In the weeks leading up to your time in India, it’s natural to start thinking about what you need to pack. Specializing in tailor-made tours of Rajasthan and having explored the region extensively ourselves, here is a list of our essentials when packing for Rajasthan:
1. A valid passport and visa
The single most important item to remember when packing for Rajasthan is your passport, plus a valid visa. Your passport must have at least six months validity from the date of your arrival in India, and two blank pages. For your visa, there are two potential routes you can apply through. The first and most popular is to apply for an e-Tourist visa online, at this official government website, up to 5 days before you arrive. The second, more traditional option is to post off your passport and application to the nearest consulate. While Indian Excursions do not offer a visa application service, we are more than happy to answer any questions you may have about the process, as well as act as your Indian reference.
2. Layered clothing
For the best part of the peak season in Rajasthan (that’s from October to March), temperatures fluctuate quite noticeably throughout the day. While the early morning and late evening can be somewhat breezy, or even quite chilly during December and January, the afternoons do heat up. With that in mind, when packing for Rajasthan, we recommend clothing that can be easily layered, to be applied or removed throughout the day.
3. A shawl
For ladies, a wrap has a multitude of uses and is a great item to carry with you in your handbag. When entering places of worship, you can cover your shoulders and arms with it. If you’re out in the sun, you can protect your skin with the shawl to prevent sunburn. If you feel chilly on an evening in the winter months, you can wrap up with it. It’s handy. There are many beautiful shawls for sale in India, so you might like to wait and get one when you’re here.
4. A camera
India is a photographer’s dream; from the colourful saris to the splendid forts and palaces. A camera is a must when packing for Rajasthan. While your smartphone will probably do the job, a proper camera with a zoom feature does it better, particularly when on safari in Ranthambhore National Park. Certain monuments and places of interest do charge a fee to visitors wishing to carry a camera inside. However, Indian Excursions are delighted to take care of this for our guests with our compliments.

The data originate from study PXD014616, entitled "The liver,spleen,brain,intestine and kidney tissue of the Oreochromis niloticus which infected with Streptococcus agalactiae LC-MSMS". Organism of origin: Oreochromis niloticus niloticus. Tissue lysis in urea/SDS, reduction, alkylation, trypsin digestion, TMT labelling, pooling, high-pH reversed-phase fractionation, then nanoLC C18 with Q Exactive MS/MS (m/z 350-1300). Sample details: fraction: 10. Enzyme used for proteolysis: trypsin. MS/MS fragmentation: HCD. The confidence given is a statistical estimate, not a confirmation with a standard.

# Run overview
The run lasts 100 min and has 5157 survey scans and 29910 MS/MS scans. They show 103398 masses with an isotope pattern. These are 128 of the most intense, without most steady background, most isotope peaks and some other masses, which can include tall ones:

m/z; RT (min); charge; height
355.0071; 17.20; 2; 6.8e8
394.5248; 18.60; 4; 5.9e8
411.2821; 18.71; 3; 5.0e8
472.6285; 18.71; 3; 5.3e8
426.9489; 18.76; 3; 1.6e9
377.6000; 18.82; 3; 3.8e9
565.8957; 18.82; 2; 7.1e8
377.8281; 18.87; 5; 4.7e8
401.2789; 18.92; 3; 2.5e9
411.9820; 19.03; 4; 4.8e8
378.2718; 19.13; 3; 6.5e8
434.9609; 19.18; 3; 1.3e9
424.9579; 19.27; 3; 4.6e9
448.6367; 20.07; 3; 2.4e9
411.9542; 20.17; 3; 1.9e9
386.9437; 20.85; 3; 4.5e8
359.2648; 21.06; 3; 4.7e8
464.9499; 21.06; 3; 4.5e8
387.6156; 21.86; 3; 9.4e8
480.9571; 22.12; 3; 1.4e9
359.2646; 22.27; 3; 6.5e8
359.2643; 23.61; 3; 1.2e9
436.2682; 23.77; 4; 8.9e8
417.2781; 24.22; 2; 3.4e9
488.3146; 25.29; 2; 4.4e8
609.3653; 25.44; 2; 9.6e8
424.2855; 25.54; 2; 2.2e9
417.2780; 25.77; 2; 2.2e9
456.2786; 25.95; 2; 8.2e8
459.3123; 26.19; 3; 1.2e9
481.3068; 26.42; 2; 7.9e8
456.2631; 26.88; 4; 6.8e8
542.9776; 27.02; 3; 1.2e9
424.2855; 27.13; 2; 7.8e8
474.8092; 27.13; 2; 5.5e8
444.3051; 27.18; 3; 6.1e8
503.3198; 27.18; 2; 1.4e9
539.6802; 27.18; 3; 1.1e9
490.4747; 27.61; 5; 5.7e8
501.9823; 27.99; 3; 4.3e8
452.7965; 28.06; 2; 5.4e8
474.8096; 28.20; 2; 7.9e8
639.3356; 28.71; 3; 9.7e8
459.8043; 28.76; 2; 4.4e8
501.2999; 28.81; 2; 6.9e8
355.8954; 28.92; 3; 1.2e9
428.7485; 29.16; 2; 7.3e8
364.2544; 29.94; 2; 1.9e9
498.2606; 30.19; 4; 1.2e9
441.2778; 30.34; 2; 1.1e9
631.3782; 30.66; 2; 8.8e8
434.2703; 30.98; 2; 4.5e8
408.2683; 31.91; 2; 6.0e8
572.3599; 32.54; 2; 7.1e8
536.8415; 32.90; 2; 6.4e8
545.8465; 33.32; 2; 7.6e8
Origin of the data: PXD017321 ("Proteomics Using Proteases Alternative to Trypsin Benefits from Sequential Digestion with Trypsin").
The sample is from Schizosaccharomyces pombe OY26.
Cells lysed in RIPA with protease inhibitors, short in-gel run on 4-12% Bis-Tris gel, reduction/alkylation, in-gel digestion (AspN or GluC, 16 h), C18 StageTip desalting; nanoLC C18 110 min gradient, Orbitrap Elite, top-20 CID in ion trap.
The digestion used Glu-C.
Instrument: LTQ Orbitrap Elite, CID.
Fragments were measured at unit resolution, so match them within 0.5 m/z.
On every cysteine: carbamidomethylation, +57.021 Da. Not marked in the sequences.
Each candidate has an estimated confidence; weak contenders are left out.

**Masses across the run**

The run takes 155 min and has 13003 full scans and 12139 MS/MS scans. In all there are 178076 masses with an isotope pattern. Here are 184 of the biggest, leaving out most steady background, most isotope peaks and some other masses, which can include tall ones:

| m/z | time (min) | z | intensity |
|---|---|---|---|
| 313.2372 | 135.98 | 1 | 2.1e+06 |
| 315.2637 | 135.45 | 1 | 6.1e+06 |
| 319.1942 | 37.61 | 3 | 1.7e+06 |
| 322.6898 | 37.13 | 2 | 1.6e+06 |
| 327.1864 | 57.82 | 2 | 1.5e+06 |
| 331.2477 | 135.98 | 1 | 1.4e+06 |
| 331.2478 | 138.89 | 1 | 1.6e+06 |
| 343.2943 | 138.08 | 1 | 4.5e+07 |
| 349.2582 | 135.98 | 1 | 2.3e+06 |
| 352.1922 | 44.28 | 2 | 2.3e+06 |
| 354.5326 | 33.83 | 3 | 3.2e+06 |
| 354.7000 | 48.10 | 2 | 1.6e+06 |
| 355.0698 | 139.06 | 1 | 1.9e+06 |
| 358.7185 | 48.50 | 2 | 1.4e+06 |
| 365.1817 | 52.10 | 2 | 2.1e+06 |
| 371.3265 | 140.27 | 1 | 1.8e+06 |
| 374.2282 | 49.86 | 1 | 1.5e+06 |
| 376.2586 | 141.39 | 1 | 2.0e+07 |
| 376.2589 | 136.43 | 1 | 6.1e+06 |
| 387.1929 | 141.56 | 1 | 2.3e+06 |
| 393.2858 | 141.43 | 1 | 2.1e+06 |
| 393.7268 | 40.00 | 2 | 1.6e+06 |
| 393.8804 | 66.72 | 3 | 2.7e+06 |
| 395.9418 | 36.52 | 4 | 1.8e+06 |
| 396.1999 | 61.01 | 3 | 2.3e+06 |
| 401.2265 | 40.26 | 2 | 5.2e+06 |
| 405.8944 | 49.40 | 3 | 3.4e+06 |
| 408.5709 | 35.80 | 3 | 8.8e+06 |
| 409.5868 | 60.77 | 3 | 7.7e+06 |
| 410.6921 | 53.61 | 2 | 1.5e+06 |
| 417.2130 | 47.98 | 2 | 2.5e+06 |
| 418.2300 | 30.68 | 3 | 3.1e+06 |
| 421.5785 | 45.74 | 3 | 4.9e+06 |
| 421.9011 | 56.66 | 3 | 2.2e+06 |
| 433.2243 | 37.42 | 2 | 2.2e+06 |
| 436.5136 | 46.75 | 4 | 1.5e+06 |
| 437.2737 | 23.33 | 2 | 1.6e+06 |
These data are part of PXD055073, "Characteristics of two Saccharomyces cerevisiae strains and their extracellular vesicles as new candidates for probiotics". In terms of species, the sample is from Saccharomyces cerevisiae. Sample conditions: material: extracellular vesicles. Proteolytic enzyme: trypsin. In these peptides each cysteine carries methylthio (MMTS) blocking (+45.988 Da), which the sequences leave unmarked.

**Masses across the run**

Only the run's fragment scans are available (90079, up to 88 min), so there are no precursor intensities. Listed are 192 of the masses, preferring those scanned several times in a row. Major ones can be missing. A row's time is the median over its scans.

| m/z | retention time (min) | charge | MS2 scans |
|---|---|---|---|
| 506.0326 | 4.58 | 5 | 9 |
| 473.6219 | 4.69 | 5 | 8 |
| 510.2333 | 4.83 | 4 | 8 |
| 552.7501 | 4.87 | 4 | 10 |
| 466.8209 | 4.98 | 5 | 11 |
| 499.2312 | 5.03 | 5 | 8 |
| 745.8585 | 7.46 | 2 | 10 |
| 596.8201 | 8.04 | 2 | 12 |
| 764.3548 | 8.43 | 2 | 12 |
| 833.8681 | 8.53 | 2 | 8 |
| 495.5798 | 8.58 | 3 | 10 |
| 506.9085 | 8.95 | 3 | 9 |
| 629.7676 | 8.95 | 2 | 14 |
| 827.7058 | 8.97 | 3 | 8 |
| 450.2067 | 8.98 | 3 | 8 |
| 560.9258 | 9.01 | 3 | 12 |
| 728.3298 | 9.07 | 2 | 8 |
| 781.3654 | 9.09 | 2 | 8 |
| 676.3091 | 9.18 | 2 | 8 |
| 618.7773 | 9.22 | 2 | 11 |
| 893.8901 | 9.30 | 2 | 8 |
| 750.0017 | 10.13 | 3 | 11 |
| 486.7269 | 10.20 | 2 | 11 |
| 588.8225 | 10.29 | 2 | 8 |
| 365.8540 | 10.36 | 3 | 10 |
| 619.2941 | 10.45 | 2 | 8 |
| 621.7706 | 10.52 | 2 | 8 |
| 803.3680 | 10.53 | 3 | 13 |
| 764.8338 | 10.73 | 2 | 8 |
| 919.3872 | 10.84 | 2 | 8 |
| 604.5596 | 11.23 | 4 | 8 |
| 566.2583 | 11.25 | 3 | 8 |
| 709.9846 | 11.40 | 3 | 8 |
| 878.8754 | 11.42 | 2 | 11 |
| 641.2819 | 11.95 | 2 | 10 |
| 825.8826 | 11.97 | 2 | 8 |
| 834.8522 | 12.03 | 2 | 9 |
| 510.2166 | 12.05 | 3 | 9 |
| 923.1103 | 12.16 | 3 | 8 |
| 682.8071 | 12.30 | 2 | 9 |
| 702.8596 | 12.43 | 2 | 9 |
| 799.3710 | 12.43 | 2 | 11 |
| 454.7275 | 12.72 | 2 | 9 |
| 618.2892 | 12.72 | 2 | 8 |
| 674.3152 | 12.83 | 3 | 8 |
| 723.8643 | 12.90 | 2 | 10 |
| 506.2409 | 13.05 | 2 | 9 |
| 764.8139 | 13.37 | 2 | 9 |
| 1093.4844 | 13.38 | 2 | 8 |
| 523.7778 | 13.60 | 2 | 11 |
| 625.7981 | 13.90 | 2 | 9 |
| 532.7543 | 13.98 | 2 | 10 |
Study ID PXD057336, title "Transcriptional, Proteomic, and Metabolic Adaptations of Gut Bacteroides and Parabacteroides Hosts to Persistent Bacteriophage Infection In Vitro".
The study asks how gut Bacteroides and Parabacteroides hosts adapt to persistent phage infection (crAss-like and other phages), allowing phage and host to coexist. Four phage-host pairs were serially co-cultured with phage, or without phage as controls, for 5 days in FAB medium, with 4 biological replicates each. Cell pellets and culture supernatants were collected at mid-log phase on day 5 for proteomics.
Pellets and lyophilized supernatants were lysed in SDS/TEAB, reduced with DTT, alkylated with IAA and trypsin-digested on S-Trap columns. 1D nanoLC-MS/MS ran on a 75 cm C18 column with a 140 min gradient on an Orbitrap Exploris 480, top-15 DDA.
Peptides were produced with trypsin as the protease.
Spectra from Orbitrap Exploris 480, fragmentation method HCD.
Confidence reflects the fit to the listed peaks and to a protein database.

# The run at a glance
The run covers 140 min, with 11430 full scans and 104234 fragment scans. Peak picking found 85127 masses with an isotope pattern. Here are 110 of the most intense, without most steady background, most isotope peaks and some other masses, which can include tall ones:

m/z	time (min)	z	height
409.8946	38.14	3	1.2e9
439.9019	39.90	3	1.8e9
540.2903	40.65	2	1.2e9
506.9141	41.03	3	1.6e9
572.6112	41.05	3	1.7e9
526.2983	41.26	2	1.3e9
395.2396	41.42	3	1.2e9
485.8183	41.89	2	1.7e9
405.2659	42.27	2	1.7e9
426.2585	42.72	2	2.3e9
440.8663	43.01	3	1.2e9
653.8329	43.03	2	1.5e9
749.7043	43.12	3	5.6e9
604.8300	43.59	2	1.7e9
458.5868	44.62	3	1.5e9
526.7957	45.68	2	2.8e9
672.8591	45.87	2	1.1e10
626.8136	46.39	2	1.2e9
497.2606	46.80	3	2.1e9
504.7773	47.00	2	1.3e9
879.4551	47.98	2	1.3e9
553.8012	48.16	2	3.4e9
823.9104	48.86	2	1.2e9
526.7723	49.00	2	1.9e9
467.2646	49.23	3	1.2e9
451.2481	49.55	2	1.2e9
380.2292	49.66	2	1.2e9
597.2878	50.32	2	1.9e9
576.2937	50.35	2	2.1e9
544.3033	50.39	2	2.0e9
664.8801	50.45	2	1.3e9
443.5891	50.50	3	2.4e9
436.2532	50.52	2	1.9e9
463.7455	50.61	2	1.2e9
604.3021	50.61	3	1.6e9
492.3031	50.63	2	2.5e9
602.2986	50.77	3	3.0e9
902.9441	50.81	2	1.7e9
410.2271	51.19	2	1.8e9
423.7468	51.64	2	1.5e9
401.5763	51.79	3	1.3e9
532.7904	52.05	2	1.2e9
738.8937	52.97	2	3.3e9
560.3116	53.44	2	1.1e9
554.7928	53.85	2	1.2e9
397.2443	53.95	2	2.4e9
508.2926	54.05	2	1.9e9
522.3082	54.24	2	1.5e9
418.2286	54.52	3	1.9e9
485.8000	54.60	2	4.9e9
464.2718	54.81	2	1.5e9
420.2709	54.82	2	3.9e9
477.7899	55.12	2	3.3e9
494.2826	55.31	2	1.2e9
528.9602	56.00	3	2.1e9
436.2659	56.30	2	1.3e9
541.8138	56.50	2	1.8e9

5. Hand sanitizer
A bottle of hand sanitizer is convenient for washing your hands throughout the day and can help you avoid tummy upsets. Few public restrooms (outside of your hotel) provide a way to wash your hands thoroughly. While hand sanitizer is readily available in India and supplied in your Indian Excursions vehicle, we understand it can be comforting to carry a brand you’re familiar with. And you can never have enough! Similarly, tissues are provided in our vehicles though you may wish to bring a small packet with you in your bag. Toilet paper is not always readily available outside of your hotel.
6. Reading material
Travel through Delhi, Agra and Rajasthan requires quite a few hours on the road, (and possibly in a train, on a plane, or a combination of all three!). While there’s plenty of fantastic scenery to soak up from your window, when packing for Rajasthan we recommend carrying a book or your Kindle. One of our favourites is the White Tiger by Man Booker prize-winner Aravind Adiga. Anything by William Dalrymple is perfect too, as is Rudyard Kipling’s Kim. You can check out more of our recommended books to read in Rajasthan by clicking here.